PHILADELPHIA — There are several plants besides marijuana that may fill the growing need for nonpharmaceutical alternatives to pain relief that many medical professionals and patients seek, a speaker at the American Academy of Neurology Annual Meeting said.

“The CDC estimates that the total economic burden of the opioid epidemic is $78 billion. We are in a crisis in this country,” Ilene Ruhoy, MD, PhD, board-certified neurologist and founder of the Center for Healing Neurology in Seattle, told attendees.

“As physicians, it is becoming harder and scarier to prescribe opioids to patients. I personally don’t feel comfortable prescribing opioids anymore, so I don’t do it,” she continued.

Ruhoy said that realization led her to research published more than 30 years ago indicated that “one should follow where nature leads” when looking for ways to treat inflammation and pain. “Many of the plants I am going to talk about zero in on that Cox-2 enzyme, which is the one responsible for those same two conditions,” she said.

Ruhoy also said the following plants have not been approved by the FDA, but provided evidence in clinical studies of relief when used cautiously under the supervision of a trained medical professional:

Bromealin 
Bromelain is one plant besides marijuana that may provide pain relief, according to a speaker at the American Academy of Neurology Annual Meeting.
Source: Adobe

Arnica: Analgesic and anti-inflammatory relief

Berberine: Neuropathic pain and cognitive support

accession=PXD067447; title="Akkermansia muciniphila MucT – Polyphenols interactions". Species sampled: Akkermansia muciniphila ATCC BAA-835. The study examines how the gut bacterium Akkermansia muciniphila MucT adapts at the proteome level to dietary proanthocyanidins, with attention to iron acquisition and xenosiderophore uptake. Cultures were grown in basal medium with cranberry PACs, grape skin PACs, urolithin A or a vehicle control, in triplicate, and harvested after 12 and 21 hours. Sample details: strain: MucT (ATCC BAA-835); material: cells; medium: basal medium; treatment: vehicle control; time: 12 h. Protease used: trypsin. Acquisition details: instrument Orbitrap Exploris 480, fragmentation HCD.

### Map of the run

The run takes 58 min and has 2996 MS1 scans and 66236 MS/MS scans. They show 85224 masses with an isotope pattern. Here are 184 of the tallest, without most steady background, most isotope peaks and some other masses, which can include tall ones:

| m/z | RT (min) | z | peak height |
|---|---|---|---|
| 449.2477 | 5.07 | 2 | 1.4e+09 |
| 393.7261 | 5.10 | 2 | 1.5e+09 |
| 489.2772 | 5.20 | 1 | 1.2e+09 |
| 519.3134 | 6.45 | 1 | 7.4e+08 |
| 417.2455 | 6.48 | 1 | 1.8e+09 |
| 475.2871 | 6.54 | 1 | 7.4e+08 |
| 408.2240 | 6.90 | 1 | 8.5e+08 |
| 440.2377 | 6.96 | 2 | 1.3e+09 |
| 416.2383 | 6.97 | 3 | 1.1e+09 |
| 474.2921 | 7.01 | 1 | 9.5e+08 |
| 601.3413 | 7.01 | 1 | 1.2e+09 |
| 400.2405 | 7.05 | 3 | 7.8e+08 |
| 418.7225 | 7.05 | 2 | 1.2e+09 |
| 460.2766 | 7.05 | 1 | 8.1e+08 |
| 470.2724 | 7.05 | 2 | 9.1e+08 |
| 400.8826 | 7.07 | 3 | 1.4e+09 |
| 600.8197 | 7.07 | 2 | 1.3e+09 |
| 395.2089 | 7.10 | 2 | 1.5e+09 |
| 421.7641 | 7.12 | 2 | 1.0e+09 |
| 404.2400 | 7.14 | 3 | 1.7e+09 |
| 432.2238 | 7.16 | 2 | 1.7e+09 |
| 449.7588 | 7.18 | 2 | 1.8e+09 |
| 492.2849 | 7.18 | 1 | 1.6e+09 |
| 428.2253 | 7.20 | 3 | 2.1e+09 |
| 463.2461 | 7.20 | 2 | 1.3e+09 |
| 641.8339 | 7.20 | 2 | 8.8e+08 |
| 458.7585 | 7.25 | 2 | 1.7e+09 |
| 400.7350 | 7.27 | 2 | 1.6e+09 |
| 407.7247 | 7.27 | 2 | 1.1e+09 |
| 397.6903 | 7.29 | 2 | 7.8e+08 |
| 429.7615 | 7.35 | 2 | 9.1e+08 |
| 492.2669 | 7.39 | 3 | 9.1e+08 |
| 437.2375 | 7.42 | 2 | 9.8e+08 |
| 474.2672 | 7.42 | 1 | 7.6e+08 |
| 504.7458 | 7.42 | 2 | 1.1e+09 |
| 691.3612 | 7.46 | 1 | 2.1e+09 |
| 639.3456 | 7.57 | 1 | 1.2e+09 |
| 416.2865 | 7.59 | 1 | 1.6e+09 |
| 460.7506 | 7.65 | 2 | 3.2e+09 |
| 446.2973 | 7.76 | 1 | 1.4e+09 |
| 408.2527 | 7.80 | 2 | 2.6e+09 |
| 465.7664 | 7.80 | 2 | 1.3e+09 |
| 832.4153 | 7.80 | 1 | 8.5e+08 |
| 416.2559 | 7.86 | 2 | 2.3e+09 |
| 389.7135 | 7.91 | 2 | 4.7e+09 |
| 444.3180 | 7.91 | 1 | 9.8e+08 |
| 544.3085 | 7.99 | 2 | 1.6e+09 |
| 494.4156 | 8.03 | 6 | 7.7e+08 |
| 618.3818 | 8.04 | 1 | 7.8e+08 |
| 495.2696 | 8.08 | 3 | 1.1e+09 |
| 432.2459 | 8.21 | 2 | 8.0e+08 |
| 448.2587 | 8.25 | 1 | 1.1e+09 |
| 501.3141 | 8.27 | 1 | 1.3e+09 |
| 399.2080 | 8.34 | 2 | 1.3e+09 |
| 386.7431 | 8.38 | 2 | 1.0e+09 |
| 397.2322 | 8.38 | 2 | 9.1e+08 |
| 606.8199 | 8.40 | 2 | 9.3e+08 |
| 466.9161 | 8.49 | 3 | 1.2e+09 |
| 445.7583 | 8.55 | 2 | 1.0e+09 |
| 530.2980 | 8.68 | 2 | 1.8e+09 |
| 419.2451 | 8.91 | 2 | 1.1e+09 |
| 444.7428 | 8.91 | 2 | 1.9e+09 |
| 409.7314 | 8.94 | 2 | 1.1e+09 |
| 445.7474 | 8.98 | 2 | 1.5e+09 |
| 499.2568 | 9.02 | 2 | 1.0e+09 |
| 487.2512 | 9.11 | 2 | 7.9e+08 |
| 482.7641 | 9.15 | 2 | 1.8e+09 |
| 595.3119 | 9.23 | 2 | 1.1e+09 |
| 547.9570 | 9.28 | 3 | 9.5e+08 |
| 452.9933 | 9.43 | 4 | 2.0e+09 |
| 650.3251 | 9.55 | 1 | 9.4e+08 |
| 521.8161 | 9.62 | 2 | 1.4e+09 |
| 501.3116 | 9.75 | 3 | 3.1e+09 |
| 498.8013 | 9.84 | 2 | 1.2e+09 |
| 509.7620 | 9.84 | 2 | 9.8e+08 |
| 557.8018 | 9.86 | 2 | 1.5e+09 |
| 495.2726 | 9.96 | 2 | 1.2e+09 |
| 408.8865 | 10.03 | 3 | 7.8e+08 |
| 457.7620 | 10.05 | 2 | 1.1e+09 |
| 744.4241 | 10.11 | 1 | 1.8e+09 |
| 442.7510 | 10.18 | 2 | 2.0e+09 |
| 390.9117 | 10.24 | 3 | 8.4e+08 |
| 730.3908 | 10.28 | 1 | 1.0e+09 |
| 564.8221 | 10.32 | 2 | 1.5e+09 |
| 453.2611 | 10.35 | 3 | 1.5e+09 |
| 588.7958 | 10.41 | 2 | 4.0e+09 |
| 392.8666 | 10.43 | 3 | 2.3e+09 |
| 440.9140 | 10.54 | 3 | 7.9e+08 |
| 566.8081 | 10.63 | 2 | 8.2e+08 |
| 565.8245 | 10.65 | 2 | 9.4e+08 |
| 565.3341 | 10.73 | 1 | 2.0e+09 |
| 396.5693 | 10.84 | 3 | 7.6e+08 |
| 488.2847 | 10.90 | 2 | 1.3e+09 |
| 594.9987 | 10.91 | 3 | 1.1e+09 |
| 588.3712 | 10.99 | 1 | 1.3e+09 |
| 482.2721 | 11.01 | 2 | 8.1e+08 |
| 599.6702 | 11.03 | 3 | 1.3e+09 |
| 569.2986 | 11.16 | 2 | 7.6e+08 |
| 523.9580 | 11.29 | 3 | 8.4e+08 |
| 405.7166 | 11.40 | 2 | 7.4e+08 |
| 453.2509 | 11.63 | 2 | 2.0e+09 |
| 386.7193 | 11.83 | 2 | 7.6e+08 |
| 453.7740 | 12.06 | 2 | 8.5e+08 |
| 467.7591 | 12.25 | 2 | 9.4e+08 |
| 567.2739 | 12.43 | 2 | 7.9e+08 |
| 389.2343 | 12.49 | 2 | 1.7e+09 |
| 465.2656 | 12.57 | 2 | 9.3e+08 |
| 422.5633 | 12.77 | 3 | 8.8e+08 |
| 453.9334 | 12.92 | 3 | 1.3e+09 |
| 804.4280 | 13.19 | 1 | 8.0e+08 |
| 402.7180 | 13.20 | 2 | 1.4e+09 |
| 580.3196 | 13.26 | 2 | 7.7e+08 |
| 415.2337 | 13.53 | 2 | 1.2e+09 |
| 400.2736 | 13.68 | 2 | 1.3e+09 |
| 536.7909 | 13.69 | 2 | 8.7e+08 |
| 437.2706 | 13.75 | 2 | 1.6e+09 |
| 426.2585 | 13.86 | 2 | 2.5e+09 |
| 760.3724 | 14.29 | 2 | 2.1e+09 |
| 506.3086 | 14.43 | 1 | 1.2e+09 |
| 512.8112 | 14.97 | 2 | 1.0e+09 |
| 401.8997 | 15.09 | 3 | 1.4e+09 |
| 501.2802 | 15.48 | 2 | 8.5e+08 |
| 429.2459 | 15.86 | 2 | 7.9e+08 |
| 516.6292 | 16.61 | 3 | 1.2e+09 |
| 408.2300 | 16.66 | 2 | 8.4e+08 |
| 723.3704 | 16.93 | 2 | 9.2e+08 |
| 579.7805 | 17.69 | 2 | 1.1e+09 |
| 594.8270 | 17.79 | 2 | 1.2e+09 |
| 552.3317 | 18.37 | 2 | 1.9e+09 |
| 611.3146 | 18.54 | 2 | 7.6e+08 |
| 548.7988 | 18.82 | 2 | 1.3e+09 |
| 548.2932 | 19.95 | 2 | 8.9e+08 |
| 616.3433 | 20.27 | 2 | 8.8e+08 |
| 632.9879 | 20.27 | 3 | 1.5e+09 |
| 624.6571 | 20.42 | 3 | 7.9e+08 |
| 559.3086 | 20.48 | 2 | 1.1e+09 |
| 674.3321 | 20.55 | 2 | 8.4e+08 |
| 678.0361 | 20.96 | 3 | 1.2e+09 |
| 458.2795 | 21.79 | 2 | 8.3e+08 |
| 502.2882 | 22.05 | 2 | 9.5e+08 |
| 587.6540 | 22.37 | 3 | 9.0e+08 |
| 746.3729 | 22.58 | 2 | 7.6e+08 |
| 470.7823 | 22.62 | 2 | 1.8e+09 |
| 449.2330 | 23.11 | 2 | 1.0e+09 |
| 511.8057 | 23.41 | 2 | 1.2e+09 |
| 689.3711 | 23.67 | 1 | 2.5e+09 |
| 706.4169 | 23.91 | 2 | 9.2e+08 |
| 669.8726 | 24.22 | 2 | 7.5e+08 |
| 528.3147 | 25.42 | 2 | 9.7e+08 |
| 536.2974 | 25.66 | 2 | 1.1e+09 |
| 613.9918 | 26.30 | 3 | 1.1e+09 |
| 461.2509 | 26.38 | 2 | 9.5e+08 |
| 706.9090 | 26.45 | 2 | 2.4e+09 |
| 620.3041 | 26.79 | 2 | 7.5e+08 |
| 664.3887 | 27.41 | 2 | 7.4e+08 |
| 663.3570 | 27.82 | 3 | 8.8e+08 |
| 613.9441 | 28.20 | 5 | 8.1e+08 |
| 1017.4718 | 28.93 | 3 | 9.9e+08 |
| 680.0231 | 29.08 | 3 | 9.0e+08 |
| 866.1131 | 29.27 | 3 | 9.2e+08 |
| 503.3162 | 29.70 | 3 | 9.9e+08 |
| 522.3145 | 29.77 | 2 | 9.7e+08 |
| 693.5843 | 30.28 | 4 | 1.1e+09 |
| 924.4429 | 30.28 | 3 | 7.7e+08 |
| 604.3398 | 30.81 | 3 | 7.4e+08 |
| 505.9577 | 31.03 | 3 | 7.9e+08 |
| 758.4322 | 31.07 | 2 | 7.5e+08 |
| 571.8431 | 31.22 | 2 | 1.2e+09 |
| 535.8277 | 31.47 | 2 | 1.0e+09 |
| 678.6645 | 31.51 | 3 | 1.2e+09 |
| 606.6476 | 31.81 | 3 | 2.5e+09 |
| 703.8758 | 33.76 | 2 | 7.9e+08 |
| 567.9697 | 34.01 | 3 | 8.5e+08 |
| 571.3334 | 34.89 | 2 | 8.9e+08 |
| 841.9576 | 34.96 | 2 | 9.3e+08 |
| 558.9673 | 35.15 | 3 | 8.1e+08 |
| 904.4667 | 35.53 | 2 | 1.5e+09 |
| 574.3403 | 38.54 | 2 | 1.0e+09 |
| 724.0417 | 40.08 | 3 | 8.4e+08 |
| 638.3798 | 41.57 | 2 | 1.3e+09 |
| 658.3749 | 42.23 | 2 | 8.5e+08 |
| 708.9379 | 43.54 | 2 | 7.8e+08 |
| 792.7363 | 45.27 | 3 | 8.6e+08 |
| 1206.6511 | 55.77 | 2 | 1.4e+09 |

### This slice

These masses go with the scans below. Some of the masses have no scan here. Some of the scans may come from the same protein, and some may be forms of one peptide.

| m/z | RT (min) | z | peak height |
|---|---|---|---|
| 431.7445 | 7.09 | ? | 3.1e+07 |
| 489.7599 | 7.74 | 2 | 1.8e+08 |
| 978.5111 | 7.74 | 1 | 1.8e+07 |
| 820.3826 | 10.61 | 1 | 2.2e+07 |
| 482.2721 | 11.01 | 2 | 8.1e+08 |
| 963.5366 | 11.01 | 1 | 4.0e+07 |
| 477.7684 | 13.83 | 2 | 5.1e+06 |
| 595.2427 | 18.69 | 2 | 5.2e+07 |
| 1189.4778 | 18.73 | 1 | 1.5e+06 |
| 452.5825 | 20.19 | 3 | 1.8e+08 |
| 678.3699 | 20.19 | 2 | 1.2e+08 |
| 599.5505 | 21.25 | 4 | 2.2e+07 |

Bromelain: Pain and muscle spasms

Capsaicin: Pain relief

Devil’s claw: Fever, pain, arthritis and indigestion

Evening primrose oil: Nerve cell regeneration and repair

Rhodiola: Neuropathy

Turmeric: Osteoarthritis, rheumatoid arthritis, headache, joint pain and diabetic neuropathy

Willow bark: Headache, back pain, gout, myalgia, antiphospholipid syndrome and osteoporosis

She encouraged those interested in prescribing these plants to patients to vet potential suppliers thoroughly, and that a bigger supplier is not always a better one.

Ruhoy also noted that choosing the type of plant and dose varies by patient.

“I pick and choose, based on what the patient’s concerns are, how long they have had the pain, what are their comorbidities, what their medical history is,” she said. "I also look for the minimal amount of plant that will have the greatest amount of benefit. Once I have picked a plant, I usually start the patient on a dose that is similar to the starting dose of its pharmaceutical counterpart,” she said, adding that some versions of these plants have additional benefits besides pain relief.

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“None of these plants are covered by insurance, and some of their supplements are expensive, but the extracts are often inexpensive,” Ruhoy said.

She encouraged physicians to visit the websites of family medicine practitioner Tieraona Low Dog, MD, and Natural Medicine Database’s website for more details on these plants and others for the latest research on possible clinical benefit before recommending them to patients. – by Janel Miller

For more information:

Tieraona Low Dog, MD. https://www.medicinelodgeranch.com/. Accessed May 7, 2019.

“Natural medicines research collaboration.” https://naturalmedicines.therapeuticresearch.com/ Accessed May 7, 2019.

Reference: Ruhoy I. “Treating pain with herbs, supplements and marijuana.” Presented at: American Academy of Neurology Annual Meeting. May 4-10, 2019, Philadelphia.

Disclosures: Healio Primary Care Today was unable to confirm Ruhoy’s relevant financial disclosures prior to this story’s posting.